Patrick Ames’ latest project is a four track release featuring an array of ideas and feelings – all of which are presented amidst a generally upbeat, somewhat indie-rock-inspired backdrop. The EP features the singer-songwriter on a MIDI guitar synthesizer, playing both the piano and soprano saxophone via his Gibson Hummingbird. The instrumental sounds throughout are, as a result, quite varied and always interesting. There’s a definite sense of personality embedded within the project, and this makes it all the more enjoyable to listen to.
Opening track Reawakened is a big moment to begin with. The energy is high, the soundscape is loaded to the brim with instrumentation and vocals and lyrics. The music actually has a certain feeling of revolution about it, which works well considering the political nature of the subject matter. There’s a very now sound to the music, almost as if it’s a live show – an organic and real performance encapsulating an array of feelings and thoughts that have emerged in light of recent global events.
As the project progresses, The Lonely Lie So Easily is a massive step in a completely different direction to the opener. The mood is mellow and dark now, the music calmer, the vocal performance too – there’s a laid back, perhaps melancholy energy to the track, and the words and the melody provide an emotional and memorable bit of storytelling.
The track is striking in a number of ways; the piano and the beat are all that really stands beside the vocals, so there’s a minimalist approach to the expression and this makes you focus in on and take note of the words and the emotion. The track has a great verse melody and writing style, and the switch to the hook is notable, impressive in fact, and far from predictable. Patrick Ames appears to operate under a creatively free light, so the music takes its listeners wherever he and the moment deem worthy, and this helps keep things fresh and absorbing.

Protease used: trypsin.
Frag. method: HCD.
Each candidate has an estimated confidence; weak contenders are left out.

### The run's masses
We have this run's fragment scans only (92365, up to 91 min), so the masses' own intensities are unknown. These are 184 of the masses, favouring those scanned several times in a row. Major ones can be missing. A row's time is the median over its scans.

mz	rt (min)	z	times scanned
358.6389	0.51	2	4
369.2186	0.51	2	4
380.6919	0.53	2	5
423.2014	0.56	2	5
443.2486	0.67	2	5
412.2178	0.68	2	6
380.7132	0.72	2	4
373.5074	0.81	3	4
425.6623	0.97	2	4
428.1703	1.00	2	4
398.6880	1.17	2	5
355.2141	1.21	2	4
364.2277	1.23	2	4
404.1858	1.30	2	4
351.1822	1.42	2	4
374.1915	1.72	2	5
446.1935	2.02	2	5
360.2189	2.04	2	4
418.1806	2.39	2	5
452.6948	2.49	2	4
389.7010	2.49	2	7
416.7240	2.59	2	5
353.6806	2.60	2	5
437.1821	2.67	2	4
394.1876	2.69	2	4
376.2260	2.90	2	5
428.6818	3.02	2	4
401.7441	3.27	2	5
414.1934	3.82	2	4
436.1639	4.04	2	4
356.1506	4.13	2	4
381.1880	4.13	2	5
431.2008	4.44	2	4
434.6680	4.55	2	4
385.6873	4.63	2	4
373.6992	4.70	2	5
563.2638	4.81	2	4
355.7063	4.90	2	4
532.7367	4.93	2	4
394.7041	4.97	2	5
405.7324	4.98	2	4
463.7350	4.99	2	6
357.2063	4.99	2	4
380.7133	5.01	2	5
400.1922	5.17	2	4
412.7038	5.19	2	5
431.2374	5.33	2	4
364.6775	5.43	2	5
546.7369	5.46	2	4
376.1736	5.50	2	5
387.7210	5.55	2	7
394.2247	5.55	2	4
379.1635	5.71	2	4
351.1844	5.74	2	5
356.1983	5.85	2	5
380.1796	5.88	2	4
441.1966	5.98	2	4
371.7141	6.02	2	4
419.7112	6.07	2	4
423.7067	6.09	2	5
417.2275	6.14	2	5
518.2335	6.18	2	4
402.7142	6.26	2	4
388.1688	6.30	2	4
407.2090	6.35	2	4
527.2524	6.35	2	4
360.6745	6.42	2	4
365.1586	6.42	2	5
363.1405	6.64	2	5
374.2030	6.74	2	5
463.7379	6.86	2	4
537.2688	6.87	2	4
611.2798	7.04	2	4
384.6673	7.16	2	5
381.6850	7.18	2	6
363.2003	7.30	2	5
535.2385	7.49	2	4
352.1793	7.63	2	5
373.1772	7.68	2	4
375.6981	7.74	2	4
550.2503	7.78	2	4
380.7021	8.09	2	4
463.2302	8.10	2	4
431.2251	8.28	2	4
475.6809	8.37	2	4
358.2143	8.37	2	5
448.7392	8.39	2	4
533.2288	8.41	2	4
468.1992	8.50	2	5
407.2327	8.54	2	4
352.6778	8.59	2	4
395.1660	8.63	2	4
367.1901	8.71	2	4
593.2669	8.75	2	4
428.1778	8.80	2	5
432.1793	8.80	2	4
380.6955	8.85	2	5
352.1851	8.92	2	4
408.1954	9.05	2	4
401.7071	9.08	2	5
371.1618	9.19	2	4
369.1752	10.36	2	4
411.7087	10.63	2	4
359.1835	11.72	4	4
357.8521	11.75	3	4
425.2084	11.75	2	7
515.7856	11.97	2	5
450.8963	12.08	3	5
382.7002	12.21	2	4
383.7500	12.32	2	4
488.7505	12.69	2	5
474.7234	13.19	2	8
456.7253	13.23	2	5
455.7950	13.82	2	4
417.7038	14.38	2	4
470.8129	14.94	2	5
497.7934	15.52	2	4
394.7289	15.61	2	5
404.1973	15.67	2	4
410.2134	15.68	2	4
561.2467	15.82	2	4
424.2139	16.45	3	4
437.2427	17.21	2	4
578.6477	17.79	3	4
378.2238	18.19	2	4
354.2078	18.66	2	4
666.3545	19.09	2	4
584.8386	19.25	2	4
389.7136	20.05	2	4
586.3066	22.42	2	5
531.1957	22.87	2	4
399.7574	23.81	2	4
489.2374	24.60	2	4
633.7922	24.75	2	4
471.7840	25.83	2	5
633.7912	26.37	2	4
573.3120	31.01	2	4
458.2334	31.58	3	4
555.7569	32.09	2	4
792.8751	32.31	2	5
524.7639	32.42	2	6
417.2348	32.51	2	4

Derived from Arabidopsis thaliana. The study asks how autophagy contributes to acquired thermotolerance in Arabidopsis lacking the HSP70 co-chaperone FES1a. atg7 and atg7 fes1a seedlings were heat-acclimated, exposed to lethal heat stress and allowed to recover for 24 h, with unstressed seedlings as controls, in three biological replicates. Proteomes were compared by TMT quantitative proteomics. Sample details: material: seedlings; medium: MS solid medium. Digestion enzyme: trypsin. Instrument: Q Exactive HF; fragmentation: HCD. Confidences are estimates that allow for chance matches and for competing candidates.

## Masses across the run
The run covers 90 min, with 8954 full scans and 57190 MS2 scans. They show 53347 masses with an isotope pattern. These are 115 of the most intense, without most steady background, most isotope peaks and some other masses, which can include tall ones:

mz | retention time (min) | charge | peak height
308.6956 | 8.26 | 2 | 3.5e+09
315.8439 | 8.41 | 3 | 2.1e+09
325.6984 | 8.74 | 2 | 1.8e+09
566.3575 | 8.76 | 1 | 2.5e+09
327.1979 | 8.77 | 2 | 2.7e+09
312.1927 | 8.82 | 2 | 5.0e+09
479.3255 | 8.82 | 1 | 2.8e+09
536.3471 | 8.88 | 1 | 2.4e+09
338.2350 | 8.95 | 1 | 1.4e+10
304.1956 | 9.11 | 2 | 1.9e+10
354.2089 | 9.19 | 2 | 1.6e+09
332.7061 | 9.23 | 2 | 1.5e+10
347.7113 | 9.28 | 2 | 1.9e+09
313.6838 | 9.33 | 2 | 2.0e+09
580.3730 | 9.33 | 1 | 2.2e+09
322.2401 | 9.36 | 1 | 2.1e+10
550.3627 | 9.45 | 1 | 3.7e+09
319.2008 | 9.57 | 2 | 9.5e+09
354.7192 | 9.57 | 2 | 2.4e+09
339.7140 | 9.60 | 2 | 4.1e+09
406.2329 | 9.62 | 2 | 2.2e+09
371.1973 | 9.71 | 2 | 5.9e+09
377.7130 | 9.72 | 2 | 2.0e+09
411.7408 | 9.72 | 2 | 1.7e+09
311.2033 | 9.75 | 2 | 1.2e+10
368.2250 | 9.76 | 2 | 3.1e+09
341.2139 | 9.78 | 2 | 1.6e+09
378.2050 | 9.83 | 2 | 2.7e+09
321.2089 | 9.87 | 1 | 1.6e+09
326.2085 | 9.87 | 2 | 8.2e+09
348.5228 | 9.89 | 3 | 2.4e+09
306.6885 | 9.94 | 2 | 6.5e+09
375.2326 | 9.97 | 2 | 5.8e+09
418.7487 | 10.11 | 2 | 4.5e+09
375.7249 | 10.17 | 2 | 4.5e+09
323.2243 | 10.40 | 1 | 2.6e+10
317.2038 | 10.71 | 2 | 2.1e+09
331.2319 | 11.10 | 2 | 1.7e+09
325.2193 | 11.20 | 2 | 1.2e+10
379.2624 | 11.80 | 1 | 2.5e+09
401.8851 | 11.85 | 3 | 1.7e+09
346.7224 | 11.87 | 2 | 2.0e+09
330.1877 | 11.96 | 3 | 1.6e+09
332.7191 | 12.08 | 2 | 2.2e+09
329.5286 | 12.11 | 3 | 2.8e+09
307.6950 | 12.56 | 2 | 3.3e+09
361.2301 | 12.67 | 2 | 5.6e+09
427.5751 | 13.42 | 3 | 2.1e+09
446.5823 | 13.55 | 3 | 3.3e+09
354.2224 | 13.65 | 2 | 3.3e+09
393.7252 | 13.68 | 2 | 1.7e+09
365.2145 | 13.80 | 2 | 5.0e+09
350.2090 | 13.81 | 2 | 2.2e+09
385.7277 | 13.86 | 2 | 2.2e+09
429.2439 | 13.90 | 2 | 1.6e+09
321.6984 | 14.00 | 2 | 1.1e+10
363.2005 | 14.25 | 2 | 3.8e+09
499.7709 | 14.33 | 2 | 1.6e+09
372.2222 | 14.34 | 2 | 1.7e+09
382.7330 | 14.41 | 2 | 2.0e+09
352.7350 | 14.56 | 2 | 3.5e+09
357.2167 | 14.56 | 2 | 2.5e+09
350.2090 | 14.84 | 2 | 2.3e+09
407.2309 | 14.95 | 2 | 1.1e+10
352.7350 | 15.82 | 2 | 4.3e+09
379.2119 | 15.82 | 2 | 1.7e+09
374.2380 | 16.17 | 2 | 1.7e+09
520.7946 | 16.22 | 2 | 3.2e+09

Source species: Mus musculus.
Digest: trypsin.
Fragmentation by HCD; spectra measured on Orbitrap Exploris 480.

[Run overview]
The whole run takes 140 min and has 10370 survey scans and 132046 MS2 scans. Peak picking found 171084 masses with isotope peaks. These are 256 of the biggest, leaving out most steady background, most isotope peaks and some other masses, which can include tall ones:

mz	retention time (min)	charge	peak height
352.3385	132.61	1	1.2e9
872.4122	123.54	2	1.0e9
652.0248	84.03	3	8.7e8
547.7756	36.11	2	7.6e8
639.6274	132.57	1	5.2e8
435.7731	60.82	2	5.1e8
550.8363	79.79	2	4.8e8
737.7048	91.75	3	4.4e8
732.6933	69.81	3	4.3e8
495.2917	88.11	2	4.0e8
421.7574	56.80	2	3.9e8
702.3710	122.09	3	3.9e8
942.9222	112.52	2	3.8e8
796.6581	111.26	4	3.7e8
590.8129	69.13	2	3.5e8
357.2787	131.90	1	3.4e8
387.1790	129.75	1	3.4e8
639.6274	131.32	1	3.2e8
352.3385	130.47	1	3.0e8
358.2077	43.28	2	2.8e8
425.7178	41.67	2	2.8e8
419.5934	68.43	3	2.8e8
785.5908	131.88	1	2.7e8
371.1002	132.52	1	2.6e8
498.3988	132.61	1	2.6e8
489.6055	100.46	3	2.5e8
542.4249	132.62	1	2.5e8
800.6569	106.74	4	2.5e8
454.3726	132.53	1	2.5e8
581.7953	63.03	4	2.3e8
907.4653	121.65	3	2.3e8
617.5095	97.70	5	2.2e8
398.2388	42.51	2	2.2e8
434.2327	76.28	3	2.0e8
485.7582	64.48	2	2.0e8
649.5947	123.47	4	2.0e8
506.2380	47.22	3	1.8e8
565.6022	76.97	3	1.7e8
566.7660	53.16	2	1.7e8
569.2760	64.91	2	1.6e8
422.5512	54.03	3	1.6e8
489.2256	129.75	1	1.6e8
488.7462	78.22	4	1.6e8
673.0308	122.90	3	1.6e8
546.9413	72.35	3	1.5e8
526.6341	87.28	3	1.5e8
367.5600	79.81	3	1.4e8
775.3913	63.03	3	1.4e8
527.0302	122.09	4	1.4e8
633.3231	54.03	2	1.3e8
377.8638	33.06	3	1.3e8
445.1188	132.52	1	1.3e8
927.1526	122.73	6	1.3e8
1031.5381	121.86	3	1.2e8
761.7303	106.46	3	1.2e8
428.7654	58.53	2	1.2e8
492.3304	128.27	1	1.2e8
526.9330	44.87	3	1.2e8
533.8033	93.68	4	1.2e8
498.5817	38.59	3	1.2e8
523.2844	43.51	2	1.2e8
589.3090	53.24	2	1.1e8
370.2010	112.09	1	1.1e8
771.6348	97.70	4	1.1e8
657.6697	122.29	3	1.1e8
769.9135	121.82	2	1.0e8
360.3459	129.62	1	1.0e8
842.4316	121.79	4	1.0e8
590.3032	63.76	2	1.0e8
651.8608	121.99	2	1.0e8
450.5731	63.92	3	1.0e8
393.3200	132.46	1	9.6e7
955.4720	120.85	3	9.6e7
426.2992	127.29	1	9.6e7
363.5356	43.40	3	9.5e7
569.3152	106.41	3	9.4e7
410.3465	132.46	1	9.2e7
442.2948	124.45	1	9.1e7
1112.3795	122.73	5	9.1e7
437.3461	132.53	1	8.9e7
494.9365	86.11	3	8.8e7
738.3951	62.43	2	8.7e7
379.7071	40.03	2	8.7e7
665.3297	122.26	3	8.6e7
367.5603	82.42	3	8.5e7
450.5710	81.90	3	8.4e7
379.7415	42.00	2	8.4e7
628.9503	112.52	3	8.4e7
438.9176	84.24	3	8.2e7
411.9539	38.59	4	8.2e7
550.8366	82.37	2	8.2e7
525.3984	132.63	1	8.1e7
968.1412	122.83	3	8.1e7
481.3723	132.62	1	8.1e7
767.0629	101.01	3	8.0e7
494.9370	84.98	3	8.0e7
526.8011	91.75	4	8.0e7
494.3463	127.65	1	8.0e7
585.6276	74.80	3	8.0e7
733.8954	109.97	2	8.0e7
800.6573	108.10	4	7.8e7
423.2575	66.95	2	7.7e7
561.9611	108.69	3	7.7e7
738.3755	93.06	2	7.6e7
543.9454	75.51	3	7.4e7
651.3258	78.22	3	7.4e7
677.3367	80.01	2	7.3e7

Later on, the music evolves into something significantly different from the initial few minutes – the added instrumental free-style adds a little of that organic energy as featured in Reawakened, yet the rest of the music seems unaffected by structure or intention, and in a way it creates a huge space within which the audience can reflect upon this whole concept of the lonely lying so easily.
The Meaning Of Life is a wonderful moment within the project. It brings together the musicality of the opener, the now familiar sound of the leading artist, the storytelling, the pondering, and this time it throws in a melody and a choir-like support system that really lights up the darker corners of the song. The build up is loaded with genuine emotion, and the instrumentation and surrounding vocals have a wildness about them that is exciting and also very consistent now with what you soon come to know as the Four Faces sound.
With only four songs in total, the project is short enough to make its mark in an instant, and fortunately it does so by means of an immense collection of moments and vibes and ideas within the writing. The performances throughout are all perfectly appropriate and relevant to the project, and this is the thread holding it all together. The songwriter has a definite sense of certainty and character about his style and his sound, and this is something that quickly becomes familiar.
The music is easy and enjoyable to listen to, even quite refreshing in light of an ocean of much more processed sounding releases. The organic energy of this collection is addictive, and This Small Town is a beautiful way to bring the EP to a close – the vibe is lovely, reflective, comforting, and the music has, as always, this sense of live performance – of now, of being right here in the moment with you, and of being unappologetically real and honest. A unique and entertaining release, well worth a listen.